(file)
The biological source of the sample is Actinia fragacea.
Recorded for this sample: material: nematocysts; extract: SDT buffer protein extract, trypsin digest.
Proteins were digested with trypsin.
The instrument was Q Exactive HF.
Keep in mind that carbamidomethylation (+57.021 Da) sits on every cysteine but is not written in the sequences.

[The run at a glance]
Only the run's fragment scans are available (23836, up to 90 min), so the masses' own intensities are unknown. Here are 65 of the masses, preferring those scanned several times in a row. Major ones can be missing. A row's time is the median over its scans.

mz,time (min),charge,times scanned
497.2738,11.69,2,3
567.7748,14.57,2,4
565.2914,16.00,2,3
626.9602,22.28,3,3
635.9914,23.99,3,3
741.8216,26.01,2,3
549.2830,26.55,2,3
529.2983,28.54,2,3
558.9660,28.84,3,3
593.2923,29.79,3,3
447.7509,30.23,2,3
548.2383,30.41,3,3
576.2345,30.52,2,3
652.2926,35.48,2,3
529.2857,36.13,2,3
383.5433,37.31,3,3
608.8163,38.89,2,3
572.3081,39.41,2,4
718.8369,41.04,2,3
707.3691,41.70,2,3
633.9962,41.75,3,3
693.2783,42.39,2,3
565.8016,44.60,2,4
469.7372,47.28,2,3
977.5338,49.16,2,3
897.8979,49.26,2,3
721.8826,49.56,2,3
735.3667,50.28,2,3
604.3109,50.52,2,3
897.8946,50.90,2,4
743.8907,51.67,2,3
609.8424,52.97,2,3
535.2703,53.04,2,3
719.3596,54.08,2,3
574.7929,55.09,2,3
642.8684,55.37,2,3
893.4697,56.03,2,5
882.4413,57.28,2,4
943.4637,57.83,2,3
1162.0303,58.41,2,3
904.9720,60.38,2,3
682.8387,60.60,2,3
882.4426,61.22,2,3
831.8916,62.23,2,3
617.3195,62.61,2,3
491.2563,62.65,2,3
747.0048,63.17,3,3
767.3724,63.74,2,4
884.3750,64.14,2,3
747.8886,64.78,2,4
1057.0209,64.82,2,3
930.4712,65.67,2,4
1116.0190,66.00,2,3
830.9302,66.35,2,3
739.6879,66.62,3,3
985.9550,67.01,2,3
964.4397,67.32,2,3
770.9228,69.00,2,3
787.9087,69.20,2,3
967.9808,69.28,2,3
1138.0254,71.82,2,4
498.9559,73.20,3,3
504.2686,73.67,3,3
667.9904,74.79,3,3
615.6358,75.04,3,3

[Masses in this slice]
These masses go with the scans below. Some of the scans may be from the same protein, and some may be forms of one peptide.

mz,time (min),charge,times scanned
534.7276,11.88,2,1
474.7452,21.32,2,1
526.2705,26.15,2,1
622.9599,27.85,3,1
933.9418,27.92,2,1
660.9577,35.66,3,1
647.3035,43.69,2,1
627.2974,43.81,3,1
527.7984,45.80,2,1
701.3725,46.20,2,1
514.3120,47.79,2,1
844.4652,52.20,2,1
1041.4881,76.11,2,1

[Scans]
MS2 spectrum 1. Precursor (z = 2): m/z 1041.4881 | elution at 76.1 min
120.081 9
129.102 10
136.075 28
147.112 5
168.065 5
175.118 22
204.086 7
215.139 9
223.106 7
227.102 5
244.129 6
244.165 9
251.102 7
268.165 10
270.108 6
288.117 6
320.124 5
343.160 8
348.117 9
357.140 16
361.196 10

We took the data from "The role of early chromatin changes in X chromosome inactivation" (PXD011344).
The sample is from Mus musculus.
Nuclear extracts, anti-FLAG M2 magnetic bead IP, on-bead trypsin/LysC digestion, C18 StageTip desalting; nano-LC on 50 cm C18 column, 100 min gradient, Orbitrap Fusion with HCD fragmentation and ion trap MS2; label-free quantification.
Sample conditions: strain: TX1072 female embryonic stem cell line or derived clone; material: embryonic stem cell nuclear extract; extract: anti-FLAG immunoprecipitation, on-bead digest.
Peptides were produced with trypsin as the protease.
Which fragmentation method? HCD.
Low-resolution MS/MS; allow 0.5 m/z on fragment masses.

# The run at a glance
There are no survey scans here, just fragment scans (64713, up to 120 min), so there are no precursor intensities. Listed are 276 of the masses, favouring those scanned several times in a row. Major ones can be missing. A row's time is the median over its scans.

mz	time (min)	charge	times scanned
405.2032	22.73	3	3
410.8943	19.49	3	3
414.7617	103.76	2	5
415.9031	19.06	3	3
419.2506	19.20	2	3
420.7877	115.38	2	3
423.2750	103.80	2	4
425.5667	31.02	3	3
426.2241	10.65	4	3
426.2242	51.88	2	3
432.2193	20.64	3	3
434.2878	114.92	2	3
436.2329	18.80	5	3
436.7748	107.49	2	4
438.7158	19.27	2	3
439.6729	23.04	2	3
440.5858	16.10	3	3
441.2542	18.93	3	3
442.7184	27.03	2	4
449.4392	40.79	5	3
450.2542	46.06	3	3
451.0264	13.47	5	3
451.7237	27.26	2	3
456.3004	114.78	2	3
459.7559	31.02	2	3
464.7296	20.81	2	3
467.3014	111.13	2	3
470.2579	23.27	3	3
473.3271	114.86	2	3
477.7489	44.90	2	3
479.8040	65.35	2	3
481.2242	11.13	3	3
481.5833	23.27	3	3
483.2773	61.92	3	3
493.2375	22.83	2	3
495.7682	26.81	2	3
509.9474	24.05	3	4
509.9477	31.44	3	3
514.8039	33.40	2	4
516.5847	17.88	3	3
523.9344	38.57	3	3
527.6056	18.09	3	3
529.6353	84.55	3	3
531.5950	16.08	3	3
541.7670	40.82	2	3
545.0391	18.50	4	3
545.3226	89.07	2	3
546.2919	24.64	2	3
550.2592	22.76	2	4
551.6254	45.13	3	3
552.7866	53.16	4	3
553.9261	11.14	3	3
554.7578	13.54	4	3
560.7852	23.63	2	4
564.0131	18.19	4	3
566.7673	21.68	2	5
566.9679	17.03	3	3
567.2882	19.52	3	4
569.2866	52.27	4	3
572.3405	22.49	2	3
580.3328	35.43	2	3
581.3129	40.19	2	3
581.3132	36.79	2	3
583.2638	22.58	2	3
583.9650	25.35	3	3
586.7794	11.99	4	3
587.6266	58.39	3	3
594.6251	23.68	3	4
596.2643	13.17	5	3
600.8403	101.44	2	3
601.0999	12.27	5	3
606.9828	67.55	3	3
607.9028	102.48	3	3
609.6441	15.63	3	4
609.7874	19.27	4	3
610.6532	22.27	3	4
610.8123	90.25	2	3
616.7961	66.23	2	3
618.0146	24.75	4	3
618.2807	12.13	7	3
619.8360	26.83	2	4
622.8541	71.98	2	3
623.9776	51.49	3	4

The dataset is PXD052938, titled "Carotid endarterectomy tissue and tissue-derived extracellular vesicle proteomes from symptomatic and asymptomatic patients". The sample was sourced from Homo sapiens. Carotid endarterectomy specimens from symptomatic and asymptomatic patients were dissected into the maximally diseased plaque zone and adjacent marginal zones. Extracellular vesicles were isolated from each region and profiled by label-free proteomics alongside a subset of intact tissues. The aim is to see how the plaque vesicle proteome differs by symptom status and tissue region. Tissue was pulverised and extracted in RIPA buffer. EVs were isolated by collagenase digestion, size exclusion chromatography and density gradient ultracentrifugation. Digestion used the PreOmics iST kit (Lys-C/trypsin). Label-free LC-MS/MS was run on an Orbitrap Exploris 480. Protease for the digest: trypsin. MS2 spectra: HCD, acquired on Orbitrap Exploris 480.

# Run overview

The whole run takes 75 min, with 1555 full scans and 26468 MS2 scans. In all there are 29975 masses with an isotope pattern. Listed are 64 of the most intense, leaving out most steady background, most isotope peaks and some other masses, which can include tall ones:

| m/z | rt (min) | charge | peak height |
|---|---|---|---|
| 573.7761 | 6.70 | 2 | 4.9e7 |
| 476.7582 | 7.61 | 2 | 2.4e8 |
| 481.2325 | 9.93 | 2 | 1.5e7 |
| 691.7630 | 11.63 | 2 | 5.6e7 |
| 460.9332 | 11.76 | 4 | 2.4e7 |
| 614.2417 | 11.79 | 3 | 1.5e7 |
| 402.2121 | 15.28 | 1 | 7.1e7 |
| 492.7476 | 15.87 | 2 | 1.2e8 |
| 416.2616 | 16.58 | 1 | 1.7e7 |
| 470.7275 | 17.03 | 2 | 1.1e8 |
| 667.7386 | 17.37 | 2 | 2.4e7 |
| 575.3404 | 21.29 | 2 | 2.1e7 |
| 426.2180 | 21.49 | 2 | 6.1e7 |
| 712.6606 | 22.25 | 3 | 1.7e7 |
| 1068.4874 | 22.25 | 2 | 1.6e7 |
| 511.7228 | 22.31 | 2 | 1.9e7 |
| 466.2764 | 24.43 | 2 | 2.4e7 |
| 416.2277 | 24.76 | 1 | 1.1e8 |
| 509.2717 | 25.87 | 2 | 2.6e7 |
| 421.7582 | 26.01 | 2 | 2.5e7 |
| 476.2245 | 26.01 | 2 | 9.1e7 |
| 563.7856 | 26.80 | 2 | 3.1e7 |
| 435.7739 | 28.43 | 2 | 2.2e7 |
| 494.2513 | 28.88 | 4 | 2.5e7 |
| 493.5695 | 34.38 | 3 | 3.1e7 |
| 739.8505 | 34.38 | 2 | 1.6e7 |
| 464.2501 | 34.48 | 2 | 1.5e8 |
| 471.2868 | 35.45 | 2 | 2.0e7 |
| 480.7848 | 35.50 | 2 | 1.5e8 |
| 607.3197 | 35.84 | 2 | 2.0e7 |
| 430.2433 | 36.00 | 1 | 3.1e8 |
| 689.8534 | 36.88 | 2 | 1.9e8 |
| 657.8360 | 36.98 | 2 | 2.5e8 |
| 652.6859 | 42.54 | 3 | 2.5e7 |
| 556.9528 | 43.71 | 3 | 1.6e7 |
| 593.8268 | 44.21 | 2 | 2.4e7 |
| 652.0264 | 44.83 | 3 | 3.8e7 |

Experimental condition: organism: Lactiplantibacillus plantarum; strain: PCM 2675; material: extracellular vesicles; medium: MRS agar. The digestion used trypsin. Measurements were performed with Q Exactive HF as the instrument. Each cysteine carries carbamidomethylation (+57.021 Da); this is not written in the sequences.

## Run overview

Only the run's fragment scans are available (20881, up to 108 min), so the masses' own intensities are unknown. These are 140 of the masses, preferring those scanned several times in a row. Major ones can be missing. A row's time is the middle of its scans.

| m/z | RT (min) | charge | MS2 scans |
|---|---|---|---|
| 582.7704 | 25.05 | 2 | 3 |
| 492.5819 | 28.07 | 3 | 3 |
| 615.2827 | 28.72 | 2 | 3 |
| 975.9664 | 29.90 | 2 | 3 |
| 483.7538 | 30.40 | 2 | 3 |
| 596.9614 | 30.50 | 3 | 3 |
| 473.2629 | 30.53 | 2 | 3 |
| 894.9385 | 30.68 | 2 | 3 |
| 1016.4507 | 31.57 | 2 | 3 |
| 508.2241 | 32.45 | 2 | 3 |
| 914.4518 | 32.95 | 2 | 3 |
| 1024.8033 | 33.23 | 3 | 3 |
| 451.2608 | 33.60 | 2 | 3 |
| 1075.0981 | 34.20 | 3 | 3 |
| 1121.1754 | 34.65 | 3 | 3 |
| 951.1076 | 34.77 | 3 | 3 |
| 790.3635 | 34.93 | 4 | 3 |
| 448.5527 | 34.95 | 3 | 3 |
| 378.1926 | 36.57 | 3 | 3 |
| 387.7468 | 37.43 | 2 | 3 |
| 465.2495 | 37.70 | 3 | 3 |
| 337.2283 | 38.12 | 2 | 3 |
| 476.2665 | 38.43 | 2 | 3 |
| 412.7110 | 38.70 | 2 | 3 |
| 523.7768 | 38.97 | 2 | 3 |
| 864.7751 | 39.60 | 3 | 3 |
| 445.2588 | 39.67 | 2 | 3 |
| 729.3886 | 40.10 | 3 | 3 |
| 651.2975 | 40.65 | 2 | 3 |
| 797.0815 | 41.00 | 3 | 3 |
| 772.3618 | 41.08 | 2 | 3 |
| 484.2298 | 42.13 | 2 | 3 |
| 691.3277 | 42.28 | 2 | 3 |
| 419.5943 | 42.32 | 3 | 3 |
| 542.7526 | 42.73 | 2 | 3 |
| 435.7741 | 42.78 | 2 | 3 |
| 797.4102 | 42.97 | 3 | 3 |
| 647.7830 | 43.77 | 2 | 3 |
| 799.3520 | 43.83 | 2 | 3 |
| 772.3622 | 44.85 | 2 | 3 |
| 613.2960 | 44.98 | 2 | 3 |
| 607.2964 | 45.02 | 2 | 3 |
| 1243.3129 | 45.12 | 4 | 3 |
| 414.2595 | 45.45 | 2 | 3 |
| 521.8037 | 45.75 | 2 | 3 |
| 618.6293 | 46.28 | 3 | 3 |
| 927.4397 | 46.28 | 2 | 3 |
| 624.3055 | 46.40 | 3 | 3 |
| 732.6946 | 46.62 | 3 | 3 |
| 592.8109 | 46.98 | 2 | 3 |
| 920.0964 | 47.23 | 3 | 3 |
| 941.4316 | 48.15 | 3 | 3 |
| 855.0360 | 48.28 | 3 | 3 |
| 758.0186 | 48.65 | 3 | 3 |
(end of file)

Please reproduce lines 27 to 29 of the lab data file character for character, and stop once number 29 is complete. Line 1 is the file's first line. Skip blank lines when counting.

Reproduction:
718.8369,41.04,2,3
707.3691,41.70,2,3
633.9962,41.75,3,3